Berdella (2009)

Author: Brett Gallman
Submitted by: Brett Gallman   Date : 2010-07-19 08:06

Written by: Bill Taft
Directed by: Paul South and Bill Taft
Starring: Seth Correa, Steve Williams, and Denise Carroll

Reviewed by: Brett G.

ďIĎm going to try something new out on you!Ē

Thereís been plenty of real-life serial killers and psychopaths who have gone on to either inspire or be the subject of many motion pictures: Ed Gein, Henry Lee Lucas, Jeffrey Dahmer, Charles Manson, Ted Bundy, and even the anonymous Texarkana Phantom Killer. Some of these men have even achieved a bizarre, cult celebrity status, no doubt due to their exploits on the silver screen. Kansas City serial killer Bob Berdella and his mid-80s reign of terror arenít nearly as well known, but the Northeast Film Group has set out to change that with the release of the aptly-titled Berdella.

Though Bob Berdellaís name isnít as recognizable as the aforementioned madmen, his crimes are no less heinous. Between 1984 and 1987, he raped, tortured, and murdered at least six men in Kansas City. The film chronicles these crimes and Berdellaís other exploits during that time period, including his operation of ďBobís Bizarre Bazaar,Ē a small novelty shop that peddled strange and occult wares. We also see Berdella running a boardinghouse that housed a vast array of vagrants, particularly drug abusers who would become victims.

Berdella operates out of the same mode as something like Maniac or Henry: Portrait of a Serial Killer. Itís a really low-fi affair that doesnít attempt to glamorize or stylize the events that unfold. Instead, the camera captures the rawness of it all, and there seems to be a layer of grit and sleaze pervading every shot. Berdella doesnít quite feel like a documentary, nor does it play out like one, but South and Taftís approach seems to always remind us that this all based off of real events. This approach is the filmís biggest strength because the chilling idea behind it all is powerful enough to carry the film. Thereís no need to make it an overly cinematic experience because the subject matter doesnít really demand it. Even the filmís low, pulsing, and pounding score feels a bit incidental, yet still effective as it broods in the background.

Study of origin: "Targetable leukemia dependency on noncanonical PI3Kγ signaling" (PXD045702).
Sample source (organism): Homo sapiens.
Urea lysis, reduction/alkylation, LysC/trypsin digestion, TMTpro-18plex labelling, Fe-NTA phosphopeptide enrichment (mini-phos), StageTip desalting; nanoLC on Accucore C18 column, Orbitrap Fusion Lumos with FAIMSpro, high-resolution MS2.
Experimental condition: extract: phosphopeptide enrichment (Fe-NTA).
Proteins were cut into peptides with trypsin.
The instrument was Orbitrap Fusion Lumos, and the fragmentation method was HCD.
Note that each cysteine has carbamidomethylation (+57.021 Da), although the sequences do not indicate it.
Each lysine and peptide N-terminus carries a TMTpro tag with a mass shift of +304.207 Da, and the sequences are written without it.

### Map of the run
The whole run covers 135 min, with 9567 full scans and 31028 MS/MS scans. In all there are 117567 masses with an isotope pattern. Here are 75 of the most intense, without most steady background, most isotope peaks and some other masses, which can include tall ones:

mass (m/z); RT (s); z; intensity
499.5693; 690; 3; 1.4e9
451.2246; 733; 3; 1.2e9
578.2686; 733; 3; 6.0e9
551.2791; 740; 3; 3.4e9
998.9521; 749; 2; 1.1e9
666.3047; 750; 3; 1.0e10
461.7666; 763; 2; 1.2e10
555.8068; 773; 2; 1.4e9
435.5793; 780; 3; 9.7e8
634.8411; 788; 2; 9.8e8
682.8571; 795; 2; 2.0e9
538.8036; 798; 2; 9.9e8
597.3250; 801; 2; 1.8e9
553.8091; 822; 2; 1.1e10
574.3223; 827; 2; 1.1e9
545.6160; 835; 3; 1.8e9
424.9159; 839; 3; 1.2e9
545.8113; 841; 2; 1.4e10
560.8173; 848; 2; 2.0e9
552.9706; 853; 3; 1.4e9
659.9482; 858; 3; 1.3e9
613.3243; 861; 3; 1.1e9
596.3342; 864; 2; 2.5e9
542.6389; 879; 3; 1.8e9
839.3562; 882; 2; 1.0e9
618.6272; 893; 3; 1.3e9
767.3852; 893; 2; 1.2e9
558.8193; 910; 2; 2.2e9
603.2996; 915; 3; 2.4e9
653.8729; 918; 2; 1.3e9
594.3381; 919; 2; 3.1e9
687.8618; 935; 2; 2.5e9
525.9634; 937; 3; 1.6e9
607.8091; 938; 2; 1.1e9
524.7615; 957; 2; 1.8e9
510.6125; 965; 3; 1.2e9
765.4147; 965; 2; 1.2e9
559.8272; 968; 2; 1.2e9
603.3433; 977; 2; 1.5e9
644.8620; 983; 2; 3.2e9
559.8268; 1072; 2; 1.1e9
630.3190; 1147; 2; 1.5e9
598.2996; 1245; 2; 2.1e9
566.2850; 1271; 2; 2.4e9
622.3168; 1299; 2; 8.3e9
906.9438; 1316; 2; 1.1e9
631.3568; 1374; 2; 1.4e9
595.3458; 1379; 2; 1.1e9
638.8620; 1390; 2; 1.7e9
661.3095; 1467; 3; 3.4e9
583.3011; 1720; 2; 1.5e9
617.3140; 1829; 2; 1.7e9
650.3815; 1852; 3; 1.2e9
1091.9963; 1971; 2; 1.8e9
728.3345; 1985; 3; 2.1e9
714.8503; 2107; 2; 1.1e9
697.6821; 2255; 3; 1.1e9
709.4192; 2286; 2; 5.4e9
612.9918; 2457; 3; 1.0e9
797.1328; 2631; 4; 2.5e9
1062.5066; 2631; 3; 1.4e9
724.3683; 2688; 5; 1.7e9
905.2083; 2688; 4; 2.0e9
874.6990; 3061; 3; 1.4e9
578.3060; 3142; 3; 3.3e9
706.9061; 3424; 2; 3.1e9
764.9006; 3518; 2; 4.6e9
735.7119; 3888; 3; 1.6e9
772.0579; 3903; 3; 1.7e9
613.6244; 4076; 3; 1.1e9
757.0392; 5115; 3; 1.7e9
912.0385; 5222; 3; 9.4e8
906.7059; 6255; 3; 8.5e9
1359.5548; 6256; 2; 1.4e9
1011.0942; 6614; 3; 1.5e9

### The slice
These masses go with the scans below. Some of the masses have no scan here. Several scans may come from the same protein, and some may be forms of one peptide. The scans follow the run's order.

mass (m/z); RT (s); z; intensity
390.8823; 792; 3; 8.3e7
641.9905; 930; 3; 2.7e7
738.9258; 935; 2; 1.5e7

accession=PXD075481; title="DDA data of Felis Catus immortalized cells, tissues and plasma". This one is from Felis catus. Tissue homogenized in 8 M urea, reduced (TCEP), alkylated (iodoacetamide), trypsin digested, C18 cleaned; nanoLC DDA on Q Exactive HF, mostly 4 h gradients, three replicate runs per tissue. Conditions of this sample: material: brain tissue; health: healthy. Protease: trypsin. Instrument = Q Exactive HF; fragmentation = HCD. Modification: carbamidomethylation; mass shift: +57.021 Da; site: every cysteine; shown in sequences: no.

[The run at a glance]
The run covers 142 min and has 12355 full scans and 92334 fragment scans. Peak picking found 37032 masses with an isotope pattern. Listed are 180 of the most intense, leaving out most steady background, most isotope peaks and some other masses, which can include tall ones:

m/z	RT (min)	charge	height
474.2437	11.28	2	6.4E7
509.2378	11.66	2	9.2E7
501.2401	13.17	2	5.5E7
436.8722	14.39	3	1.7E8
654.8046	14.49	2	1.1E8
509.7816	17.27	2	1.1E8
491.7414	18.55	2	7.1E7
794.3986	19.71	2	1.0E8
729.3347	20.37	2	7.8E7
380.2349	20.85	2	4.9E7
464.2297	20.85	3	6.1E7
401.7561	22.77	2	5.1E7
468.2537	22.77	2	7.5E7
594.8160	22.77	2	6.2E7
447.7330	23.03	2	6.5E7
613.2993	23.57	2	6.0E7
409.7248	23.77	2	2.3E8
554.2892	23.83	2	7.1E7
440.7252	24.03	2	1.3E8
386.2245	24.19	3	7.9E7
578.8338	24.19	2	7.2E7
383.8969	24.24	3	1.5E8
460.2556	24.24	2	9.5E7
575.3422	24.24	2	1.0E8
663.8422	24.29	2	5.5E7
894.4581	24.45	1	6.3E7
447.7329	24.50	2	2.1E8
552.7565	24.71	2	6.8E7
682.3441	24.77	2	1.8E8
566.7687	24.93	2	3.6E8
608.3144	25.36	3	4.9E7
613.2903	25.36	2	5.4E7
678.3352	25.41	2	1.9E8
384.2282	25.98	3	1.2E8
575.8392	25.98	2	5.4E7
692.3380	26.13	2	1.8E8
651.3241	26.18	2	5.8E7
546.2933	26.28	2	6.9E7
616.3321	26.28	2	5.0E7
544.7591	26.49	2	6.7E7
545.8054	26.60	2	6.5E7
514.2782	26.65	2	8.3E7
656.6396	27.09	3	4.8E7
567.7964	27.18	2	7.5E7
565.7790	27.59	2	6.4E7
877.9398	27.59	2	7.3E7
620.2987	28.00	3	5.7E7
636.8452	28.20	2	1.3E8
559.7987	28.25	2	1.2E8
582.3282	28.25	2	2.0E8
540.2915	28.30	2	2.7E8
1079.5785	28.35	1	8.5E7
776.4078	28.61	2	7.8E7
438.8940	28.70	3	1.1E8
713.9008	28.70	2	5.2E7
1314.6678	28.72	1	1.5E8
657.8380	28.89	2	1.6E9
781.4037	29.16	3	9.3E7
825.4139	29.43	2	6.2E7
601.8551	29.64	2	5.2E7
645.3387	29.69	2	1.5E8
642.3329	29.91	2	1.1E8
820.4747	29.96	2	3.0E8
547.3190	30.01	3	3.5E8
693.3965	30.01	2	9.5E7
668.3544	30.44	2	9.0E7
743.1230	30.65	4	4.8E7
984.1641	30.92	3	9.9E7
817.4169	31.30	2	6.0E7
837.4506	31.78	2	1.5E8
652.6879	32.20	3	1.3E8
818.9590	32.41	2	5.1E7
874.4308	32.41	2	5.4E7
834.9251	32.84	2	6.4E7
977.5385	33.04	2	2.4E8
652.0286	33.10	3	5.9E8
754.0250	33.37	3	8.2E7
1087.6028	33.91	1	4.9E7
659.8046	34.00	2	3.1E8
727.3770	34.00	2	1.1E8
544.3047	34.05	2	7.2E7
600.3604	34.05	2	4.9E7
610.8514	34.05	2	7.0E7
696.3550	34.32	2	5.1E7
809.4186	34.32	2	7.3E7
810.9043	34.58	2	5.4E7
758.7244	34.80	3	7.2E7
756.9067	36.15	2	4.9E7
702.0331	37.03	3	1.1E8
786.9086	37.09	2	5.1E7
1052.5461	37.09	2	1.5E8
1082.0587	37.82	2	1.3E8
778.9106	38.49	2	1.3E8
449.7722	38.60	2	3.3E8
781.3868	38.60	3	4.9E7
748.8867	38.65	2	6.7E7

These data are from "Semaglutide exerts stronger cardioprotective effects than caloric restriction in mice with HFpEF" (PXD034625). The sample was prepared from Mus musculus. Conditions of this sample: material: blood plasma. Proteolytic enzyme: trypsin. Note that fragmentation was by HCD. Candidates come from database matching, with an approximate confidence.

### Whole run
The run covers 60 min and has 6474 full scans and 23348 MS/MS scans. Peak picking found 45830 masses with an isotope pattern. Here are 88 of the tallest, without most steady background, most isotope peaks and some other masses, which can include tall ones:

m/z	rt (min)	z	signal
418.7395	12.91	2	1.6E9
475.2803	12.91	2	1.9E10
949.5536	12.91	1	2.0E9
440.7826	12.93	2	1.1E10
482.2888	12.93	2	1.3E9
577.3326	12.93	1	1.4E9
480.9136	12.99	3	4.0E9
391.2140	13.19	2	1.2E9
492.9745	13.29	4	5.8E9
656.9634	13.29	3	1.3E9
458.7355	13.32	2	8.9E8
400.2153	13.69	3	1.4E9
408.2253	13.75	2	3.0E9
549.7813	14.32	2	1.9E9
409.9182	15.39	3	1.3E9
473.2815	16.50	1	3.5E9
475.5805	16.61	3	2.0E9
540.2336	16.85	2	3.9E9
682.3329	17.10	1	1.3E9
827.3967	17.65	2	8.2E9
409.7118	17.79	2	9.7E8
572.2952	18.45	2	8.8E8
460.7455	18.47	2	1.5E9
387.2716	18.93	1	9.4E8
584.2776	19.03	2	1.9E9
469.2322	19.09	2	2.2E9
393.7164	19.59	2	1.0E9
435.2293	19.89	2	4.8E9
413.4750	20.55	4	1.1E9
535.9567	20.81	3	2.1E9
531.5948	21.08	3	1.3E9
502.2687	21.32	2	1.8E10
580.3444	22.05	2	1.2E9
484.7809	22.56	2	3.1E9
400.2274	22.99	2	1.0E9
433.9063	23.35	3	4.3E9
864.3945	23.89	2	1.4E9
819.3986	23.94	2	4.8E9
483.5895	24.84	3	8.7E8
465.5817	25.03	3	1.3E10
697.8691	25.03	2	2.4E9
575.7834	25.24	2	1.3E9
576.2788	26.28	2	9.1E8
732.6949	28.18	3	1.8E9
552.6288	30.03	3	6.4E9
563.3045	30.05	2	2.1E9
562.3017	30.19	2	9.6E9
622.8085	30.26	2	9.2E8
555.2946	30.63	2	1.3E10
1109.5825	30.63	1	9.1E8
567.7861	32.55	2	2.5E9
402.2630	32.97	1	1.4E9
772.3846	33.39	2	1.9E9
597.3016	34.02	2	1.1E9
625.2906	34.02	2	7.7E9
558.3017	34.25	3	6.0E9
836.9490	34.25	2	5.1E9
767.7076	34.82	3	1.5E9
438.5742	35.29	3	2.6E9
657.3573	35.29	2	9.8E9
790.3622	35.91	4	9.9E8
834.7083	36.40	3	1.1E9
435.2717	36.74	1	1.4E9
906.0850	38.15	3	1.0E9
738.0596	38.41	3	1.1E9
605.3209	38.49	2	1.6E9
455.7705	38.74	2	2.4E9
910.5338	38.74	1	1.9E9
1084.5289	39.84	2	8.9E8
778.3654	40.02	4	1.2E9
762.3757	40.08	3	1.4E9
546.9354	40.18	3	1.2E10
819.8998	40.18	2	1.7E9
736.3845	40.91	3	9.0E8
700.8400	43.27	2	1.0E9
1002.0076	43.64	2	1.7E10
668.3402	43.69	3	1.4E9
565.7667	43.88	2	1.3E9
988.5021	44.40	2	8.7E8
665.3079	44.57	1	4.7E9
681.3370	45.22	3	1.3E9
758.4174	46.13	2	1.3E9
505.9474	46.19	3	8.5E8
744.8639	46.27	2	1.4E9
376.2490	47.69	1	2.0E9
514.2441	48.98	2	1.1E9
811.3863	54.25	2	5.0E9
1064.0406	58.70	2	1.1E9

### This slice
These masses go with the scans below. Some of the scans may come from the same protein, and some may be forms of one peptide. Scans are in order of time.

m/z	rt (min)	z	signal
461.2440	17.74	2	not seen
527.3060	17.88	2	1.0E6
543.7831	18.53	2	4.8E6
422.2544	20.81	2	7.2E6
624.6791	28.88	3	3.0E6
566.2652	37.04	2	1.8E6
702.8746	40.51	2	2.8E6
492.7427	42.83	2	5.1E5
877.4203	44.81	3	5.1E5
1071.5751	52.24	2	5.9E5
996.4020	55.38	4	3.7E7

That said, such an approach also reveals the filmís biggest weakness: thereís no true narrative through line that keeps the whole thing moving in any discernible direction. Instead, Berdella feels like a series of vignettes and exercises in violence that arenít really connected. There are other recurring characters in the film besides the title character, but they have very little impact. Instead, weíre pretty much left with Berdella and his victims, and thereís not even too much of an attempt to understand Berdella himself. There are hints here and there about what makes him tick--thereís a reference to his mother and some religious connotations--but by the end of the film, heís just a really weird, sick guy. Heís somewhat interesting in his depravity, but Iím not so sure heís a compelling figure. I think it would have been interesting to really dig into the psychology behind the man, but instead we get the unfiltered schlock, from Berdellaís drug abuse to his sexual proclivities (hanging out at gay bars, anally raping victims, and even masturbating to pictures of his victims).